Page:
2021 Prayer Breakfast
The only way to heal the community is “to see people as Christ sees them,” Tallahassee’s police chief said at the 19th annual Prayer Breakfast for nonprofit Good News Outreach on October 24, 2020. “I’m not concerned about being politically correct. I’m concerned about being biblically correct,” said Chief Lawrence Revell, a seminary graduate and founding director of the city’s police chaplain program. His remarks followed months of gun violence and racial unrest locally.
Revell was keynote speaker at the breakfast, which aims to thank God and the community for support of its ministries during the past year.
The 2021 Prayer Breakfast is scheduled for October 09, 2021 8:00 AM-12:00 PM, at St. Louis Catholic Church. Details and invitations will be announced closer to the event date.
Bridging the gap from prison to society
Christine Nichols and moderator Olivia Hitchcock
The community and faith groups can step up and really make a difference for men returning to society after prison, Mercy House Director Dale White said April 7 during an online discussion of reentry issues.
Leon County Sheriff Walt McNeil, the keynote speaker, talked about why we bother with helping people make the transition.
“So why bother? Many of us are only one horrendous event from being incarcerated,” McNeil said during the event sponsored by Good Shepherd Catholic Church in Tallahassee.
Helping former inmates feel included in the community is important, according to White.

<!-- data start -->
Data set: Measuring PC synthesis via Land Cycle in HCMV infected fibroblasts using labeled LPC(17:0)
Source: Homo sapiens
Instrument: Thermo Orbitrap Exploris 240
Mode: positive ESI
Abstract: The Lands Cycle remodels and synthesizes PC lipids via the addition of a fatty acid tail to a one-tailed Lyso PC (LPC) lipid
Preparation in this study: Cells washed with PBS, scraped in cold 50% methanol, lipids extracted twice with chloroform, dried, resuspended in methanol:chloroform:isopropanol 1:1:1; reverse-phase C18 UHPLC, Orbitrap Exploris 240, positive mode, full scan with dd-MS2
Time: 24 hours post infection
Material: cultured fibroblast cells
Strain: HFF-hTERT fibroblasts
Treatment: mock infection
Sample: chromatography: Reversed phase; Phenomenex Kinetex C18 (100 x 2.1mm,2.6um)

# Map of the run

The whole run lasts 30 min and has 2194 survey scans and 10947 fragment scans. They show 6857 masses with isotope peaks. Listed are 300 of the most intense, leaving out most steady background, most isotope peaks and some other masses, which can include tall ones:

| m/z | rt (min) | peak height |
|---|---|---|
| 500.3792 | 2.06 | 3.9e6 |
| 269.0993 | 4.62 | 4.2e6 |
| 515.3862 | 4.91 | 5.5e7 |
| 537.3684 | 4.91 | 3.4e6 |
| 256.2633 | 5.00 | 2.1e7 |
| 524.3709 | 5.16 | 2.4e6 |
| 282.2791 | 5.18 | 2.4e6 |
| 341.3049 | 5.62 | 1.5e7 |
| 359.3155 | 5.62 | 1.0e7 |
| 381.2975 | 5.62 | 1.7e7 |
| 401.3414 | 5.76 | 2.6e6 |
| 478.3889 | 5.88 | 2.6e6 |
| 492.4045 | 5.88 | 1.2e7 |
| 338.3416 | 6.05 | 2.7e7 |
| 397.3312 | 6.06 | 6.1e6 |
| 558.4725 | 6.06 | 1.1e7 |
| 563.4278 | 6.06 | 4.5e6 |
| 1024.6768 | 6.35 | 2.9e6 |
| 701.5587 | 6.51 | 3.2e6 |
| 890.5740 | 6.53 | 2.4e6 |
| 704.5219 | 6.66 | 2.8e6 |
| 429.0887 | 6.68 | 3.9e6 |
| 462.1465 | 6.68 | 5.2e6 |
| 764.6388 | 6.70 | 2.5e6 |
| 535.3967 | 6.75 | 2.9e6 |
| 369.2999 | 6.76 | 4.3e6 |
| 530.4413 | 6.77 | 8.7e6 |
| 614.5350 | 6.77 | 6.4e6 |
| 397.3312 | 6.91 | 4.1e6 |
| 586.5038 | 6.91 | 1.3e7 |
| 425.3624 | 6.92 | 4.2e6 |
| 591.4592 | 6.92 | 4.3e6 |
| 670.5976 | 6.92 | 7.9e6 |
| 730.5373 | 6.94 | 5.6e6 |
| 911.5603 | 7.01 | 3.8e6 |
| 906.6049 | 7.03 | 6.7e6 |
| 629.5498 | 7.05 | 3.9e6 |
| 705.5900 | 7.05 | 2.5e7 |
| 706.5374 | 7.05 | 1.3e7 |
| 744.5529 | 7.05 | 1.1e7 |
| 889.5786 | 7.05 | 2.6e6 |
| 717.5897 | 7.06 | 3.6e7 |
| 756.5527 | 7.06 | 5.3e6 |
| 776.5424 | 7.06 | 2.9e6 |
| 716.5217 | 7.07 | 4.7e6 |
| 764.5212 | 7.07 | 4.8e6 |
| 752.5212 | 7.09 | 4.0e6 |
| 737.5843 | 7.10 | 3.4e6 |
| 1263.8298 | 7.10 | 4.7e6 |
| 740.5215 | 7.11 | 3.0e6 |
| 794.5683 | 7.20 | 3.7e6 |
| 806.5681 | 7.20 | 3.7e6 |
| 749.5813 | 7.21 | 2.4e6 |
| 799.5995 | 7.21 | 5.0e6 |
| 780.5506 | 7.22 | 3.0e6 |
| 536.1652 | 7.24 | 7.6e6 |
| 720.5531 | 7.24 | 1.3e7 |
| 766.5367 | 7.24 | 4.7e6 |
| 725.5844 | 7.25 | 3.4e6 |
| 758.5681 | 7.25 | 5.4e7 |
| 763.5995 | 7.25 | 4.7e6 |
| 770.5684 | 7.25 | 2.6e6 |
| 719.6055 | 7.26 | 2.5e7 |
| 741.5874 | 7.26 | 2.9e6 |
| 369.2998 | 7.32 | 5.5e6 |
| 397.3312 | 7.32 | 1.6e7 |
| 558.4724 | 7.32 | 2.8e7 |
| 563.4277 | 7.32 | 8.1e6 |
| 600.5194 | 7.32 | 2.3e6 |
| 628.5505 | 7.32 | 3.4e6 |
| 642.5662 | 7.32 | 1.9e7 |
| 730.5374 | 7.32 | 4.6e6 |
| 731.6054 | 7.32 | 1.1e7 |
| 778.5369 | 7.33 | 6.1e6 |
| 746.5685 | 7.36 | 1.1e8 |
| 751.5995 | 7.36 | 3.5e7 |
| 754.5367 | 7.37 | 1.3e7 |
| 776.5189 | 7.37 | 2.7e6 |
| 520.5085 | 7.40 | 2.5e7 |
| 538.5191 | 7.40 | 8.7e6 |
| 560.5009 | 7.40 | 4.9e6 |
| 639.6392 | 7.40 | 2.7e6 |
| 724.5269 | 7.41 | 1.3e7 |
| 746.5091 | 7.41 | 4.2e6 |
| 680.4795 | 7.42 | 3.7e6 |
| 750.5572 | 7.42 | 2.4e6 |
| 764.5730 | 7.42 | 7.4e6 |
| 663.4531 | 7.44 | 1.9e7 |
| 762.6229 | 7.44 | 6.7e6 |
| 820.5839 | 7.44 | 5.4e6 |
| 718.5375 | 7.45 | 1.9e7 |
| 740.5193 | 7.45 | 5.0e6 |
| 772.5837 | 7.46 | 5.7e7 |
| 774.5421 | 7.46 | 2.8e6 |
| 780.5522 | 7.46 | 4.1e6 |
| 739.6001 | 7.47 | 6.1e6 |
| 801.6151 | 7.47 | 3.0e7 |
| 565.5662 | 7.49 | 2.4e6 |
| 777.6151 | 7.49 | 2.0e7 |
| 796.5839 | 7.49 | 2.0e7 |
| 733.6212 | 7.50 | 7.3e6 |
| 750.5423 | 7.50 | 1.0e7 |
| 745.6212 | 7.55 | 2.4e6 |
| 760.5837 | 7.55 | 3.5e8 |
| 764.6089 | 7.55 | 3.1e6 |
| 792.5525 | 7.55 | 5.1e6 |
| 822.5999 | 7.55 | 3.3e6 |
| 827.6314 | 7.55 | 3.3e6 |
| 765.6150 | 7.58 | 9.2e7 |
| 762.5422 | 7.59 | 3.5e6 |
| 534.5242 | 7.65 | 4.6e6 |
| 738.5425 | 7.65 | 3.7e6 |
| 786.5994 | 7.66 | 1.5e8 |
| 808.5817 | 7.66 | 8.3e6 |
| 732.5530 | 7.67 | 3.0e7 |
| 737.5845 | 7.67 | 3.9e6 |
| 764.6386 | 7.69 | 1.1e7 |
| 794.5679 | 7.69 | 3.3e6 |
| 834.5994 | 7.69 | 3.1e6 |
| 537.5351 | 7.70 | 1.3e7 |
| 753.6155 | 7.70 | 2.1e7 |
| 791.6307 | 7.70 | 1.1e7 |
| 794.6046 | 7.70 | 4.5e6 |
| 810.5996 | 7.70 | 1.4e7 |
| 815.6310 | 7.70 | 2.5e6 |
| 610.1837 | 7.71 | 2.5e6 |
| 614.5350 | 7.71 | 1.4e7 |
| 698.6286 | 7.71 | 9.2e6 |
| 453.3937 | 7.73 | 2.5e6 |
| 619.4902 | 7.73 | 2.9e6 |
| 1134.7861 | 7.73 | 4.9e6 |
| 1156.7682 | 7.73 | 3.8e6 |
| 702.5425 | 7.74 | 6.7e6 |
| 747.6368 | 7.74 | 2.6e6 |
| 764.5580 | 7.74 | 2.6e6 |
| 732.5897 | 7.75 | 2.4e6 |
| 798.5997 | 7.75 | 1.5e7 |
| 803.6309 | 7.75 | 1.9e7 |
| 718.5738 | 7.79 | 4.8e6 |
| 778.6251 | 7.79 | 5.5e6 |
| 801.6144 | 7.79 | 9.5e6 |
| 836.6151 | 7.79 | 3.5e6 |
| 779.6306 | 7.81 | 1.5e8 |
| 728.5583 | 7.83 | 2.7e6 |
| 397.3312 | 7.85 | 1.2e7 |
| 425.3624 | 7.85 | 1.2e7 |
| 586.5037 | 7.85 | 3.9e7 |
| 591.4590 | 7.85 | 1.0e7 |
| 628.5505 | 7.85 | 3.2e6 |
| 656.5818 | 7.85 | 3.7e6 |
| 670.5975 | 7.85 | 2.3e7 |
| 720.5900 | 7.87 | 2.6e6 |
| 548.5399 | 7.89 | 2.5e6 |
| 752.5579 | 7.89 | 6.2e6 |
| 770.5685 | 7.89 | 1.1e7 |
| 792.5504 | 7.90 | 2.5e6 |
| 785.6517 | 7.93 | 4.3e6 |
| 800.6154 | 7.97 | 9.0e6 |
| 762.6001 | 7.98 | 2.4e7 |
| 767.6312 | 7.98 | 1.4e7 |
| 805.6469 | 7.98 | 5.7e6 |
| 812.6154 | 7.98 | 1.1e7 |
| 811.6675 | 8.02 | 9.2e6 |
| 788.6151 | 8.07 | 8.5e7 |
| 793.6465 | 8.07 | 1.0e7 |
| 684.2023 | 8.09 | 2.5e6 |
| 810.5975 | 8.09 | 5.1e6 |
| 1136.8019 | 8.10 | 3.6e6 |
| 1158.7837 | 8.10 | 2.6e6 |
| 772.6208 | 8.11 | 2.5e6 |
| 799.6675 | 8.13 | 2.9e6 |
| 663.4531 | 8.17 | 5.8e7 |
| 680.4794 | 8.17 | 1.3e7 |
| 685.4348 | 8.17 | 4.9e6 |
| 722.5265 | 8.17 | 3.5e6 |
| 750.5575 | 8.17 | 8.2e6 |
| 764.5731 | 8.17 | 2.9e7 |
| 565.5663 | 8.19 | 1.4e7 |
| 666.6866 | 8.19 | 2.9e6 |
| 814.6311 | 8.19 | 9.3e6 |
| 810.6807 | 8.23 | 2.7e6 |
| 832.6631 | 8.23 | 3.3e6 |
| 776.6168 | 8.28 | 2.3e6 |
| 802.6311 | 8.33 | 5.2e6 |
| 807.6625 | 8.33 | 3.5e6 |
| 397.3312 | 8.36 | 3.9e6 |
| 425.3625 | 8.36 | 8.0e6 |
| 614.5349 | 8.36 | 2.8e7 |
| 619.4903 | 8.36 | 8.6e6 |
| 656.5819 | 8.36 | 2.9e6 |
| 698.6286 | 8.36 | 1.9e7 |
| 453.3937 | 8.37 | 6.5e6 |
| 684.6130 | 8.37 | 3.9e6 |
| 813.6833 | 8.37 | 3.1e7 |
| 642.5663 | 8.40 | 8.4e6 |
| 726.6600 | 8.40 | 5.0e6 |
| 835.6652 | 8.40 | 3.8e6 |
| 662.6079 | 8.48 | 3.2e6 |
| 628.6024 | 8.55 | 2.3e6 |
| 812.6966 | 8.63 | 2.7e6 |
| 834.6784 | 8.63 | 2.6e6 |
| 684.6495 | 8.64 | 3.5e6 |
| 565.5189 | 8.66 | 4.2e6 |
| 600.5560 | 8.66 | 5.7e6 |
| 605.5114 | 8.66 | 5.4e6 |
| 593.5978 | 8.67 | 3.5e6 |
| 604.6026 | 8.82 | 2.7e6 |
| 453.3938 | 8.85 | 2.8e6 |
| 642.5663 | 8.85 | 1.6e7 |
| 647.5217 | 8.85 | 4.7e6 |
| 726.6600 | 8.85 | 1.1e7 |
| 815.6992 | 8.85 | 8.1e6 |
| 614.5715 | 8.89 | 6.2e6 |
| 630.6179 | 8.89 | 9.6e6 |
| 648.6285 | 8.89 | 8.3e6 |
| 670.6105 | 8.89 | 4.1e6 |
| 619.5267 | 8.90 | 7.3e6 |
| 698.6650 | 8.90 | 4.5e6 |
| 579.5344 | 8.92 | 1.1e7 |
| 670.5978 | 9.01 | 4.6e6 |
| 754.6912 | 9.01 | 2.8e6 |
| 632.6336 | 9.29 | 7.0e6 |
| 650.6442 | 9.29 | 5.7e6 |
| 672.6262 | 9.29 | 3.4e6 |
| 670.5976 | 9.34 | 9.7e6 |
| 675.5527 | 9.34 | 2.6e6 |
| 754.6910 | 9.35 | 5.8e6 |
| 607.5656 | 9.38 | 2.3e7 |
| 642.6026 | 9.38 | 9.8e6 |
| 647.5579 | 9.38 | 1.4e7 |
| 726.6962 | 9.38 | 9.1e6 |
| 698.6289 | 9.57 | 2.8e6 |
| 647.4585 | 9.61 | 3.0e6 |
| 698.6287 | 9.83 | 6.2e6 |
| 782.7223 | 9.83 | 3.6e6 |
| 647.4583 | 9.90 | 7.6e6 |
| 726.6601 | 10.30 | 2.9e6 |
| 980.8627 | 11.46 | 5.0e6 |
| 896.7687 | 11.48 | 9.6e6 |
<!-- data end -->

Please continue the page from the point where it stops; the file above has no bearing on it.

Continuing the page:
“A volunteer could actually mentor that person while they are taking them to an appointment, or work or to church,” said White, whose program is a ministry of Good News Outreach.
Church communities can help former prisoners grow in their faith, too.
“That’s their gift. That’s their strength,” White said.
Faithful people coming together to help former prisoners, McNeil said, reminds him of the story of how people helped a paraplegic man reach out to Jesus Christ when they lowered the man through a roof.
“We have a great responsibility to do what we can,” McNeil said.
Rob Hawkins, who has been in and out of prison and now is involved in prison ministry, said a Christ-centered approach has been most helpful to him. He called for reentry services to begin when a person is first arrested to better understand why they are coming into the prison system in the first place.
Listeners to the online event also heard from former prisoner Catherine Nichols, who had help from others with finding a place to live and in handling activities such as making doctor appointments. Still, she found people wanted to judge her on her past rather than the future she was trying to build. Attitudes and programs need to change, she said.
“I would like to see more women transition houses, maybe better job training. Maybe while in prison being given a chance to learn different trades,” Nichols said.
“This can happen in any family. It is going to take us all pitching in,” McNeil said. “I can speak for the Sheriff’s Office. We are all in. I am absolutely committed to trying to solve this problem.”
Family time after prison
“The biggest challenge was being reunited with family,” said Catherine Nichols, who was in prison for three years. No one tells you how to do that because every family is different, she said.
Here are some tips to help families with a member reentering society after prison:
Take it slow.
Listen to what people say, observe their body language, too.
Remember, the transition takes time.
Understand everyone’s expectations.
Remember people change while someone is incarcerated.
Panelists for the online prison rentry symposium. Dale White, center, top.
Rob Hawkins, bottom right